Herrmann's second unsurpassed masterpiece is the score of Cape Fear. The theme is simplicity itself. And it spells doom. It never relents, it never gives up, it never goes away. It immediately goes for the jugular. Four chords that keep on repeating. And repeating. And repeating. Till the bitter end. Right from the first note we know it's going to be a tragedy of epic Greek proportions with proper carnage. It can end only in cathartic death. But in a Herrmann score not even death brings us an escape from the frustration and anxiety he's built up. There is no escape. There is no relief. Not in the movie, not in life.

The last work, Taxi Driver, is a departure from the usual Herrmann. The jazzy score is softer, moodier, less anxious and neurotic. But again he unerringly captures not only the mood but the essence of the film - the hopeless cosmic loneliness of Travis Bickle. The music insulates him from the rest of humanity. They cannot hear it nor understand it just like they cannot understand or connect with him. The saxophone plays only for him. He's alone.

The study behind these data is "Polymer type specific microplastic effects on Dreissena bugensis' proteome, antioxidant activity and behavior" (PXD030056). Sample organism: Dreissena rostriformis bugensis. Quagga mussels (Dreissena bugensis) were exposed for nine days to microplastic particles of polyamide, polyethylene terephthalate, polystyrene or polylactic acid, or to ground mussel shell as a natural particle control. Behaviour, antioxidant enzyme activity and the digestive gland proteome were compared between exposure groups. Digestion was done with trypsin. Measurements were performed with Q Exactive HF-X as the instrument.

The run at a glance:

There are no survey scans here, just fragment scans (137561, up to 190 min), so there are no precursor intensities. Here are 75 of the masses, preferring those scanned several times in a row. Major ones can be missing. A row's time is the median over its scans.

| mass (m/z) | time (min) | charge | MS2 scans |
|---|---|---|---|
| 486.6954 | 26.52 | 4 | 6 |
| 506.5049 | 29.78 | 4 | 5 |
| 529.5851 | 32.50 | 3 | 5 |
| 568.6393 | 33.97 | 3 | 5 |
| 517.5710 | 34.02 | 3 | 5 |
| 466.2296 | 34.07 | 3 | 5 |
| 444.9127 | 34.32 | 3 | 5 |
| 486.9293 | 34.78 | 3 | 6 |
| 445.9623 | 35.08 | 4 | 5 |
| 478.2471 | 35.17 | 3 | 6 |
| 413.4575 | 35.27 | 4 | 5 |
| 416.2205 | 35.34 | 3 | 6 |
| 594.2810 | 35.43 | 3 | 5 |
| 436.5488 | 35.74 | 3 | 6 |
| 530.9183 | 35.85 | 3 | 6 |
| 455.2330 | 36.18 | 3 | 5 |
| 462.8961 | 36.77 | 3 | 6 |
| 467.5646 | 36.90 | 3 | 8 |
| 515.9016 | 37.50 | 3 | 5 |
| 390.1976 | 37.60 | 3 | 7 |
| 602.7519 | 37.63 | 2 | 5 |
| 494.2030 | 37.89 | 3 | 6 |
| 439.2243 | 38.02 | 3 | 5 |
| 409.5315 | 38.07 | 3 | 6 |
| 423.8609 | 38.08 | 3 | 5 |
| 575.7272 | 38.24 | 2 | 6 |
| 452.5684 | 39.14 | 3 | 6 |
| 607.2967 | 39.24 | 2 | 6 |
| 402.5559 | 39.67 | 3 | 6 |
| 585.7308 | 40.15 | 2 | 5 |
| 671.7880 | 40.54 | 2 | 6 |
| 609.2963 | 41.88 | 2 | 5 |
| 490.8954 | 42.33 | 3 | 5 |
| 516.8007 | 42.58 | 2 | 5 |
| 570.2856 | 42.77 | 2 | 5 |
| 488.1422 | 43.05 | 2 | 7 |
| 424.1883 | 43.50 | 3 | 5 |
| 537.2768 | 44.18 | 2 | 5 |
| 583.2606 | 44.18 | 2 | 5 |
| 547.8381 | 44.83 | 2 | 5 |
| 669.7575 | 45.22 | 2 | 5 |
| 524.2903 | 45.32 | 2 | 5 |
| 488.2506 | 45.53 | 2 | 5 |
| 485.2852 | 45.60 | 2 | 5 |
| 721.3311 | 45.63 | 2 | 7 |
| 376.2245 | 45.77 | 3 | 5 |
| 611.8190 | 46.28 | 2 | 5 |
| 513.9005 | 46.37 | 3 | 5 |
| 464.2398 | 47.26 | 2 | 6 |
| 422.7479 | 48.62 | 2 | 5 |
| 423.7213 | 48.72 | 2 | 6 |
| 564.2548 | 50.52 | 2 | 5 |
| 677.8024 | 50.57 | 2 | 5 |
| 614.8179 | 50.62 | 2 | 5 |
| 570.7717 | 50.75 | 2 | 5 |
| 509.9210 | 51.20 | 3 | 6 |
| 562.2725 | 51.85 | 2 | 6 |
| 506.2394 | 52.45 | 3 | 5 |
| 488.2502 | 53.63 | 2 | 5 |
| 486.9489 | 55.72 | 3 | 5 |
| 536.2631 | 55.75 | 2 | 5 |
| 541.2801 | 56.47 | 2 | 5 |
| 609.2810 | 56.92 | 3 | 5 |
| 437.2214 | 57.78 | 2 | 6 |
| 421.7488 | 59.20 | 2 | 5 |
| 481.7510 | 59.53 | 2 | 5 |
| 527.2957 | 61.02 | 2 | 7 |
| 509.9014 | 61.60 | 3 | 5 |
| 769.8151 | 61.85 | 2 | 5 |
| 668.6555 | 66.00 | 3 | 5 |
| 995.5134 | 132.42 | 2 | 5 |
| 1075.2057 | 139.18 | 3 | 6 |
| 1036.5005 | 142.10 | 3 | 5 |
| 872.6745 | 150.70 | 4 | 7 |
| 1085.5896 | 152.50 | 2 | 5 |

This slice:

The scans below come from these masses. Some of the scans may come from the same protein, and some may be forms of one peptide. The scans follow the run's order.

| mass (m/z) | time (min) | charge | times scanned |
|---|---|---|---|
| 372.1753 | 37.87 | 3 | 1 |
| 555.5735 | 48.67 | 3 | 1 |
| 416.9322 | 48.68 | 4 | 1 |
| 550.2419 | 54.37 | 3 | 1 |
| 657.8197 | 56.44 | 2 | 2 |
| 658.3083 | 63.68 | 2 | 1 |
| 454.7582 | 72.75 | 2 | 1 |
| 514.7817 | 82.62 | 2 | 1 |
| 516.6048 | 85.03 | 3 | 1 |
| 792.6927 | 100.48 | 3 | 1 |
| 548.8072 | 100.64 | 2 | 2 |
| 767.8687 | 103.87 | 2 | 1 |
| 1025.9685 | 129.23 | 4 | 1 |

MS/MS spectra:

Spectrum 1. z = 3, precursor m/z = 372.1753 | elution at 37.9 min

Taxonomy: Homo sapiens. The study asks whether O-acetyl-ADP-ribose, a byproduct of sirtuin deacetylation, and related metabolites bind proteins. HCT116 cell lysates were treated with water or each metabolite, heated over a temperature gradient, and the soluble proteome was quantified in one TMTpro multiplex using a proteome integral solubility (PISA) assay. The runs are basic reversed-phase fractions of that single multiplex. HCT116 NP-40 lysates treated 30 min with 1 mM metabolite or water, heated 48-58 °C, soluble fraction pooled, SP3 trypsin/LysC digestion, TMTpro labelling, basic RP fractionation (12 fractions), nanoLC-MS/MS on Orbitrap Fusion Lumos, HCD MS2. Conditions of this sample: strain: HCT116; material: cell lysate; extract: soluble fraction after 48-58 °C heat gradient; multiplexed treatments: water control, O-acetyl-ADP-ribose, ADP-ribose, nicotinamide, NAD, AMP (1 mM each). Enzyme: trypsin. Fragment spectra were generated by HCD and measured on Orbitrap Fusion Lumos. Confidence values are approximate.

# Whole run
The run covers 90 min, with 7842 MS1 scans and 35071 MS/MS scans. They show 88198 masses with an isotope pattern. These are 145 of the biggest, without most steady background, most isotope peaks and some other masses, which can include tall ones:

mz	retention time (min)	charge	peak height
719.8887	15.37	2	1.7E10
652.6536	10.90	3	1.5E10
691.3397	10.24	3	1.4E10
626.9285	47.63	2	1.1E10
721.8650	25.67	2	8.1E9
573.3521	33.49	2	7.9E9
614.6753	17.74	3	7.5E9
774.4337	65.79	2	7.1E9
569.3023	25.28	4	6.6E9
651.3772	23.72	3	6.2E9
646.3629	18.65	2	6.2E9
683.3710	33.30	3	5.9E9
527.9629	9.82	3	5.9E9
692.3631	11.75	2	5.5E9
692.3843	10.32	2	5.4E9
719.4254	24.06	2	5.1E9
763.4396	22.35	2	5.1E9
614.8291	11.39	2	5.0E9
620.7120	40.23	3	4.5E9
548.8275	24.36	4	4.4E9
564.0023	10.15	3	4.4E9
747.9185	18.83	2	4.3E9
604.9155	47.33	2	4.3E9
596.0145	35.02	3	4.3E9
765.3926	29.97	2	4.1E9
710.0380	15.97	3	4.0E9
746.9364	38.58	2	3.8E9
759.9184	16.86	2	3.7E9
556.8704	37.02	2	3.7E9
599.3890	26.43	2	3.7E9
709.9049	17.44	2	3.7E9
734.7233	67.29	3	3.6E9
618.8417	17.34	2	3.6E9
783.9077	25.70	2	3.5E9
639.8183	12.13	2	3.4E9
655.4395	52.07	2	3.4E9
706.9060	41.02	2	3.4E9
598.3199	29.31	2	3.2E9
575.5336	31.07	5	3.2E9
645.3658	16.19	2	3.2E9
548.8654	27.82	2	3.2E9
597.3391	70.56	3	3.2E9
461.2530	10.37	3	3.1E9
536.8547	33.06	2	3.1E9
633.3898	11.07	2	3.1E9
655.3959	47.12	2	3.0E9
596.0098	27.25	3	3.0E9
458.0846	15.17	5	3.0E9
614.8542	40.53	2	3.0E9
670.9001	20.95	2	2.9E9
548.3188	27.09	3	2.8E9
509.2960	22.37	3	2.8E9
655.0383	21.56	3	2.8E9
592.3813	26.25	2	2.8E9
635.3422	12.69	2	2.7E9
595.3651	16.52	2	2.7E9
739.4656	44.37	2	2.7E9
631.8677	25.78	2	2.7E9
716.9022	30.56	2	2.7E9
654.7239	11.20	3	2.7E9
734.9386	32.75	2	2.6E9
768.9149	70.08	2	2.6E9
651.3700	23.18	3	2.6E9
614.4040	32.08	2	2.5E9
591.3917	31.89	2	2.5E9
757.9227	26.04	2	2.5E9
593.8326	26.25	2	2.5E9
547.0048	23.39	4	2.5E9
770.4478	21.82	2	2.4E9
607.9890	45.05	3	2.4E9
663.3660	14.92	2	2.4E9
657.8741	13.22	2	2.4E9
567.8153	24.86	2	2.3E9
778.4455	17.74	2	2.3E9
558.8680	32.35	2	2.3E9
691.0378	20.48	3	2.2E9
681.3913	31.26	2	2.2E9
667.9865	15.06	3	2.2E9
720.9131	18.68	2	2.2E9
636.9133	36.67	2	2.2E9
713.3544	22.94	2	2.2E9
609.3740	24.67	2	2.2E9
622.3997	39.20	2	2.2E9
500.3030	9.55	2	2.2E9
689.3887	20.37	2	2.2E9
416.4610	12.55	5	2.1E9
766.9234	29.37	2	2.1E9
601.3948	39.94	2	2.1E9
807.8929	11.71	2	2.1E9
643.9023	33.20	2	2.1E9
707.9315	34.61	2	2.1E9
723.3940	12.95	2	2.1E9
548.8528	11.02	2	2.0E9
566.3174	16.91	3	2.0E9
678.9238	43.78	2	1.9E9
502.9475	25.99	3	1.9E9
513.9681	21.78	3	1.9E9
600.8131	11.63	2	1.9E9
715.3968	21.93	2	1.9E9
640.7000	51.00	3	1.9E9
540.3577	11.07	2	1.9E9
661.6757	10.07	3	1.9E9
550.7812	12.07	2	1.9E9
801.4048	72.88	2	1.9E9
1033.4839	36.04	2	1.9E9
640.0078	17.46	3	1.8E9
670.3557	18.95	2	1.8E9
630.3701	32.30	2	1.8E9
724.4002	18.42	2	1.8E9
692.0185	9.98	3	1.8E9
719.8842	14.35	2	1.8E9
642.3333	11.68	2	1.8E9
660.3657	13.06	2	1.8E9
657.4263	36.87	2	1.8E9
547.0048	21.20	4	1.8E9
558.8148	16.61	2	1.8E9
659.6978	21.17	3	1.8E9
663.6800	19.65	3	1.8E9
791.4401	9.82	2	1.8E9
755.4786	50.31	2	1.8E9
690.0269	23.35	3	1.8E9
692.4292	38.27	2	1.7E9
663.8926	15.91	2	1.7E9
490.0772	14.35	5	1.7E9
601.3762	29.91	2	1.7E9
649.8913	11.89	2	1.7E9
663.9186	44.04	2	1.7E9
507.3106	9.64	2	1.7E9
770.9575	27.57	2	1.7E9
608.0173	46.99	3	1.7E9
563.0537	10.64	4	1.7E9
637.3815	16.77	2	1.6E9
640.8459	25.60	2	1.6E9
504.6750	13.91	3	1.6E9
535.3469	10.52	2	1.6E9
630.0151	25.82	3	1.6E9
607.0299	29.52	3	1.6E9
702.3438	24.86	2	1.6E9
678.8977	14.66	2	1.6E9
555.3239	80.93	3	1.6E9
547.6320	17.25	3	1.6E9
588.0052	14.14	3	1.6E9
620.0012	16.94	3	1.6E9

The title of this entry comes from a letter Herrmann wrote to his first wife, the author Lucille Fletcher (who wrote the briliant radio play Sorry, Wrong Number, which later was made into not quite as brilliant a movie with Burt Lancaster and Barbara Stanwyck): "I entered into work that was extremely distasteful to me . . . I never had time for my own reflection and work . . ." According to Lucille he wanted to be a conductor and conduct those pieces of music by Ives and Bartok and the other big boys he truly loved. He wrote one symphony, one opera and a cantata dedicated to Ives.

So this is his tragedy. He didn't really want to be a composer of film music at all. It's just that he was so incredibly good at it, so exceptional. He might have become a conductor of note - but we have those. We have many many brilliant conductors. We have no other film composer like Herrmann. Not even close.

Herrmann's only screen appearance is in The Man Who Knew Too Much. The scene takes place in Albert Hall and in it Herrmann plays - a conductor.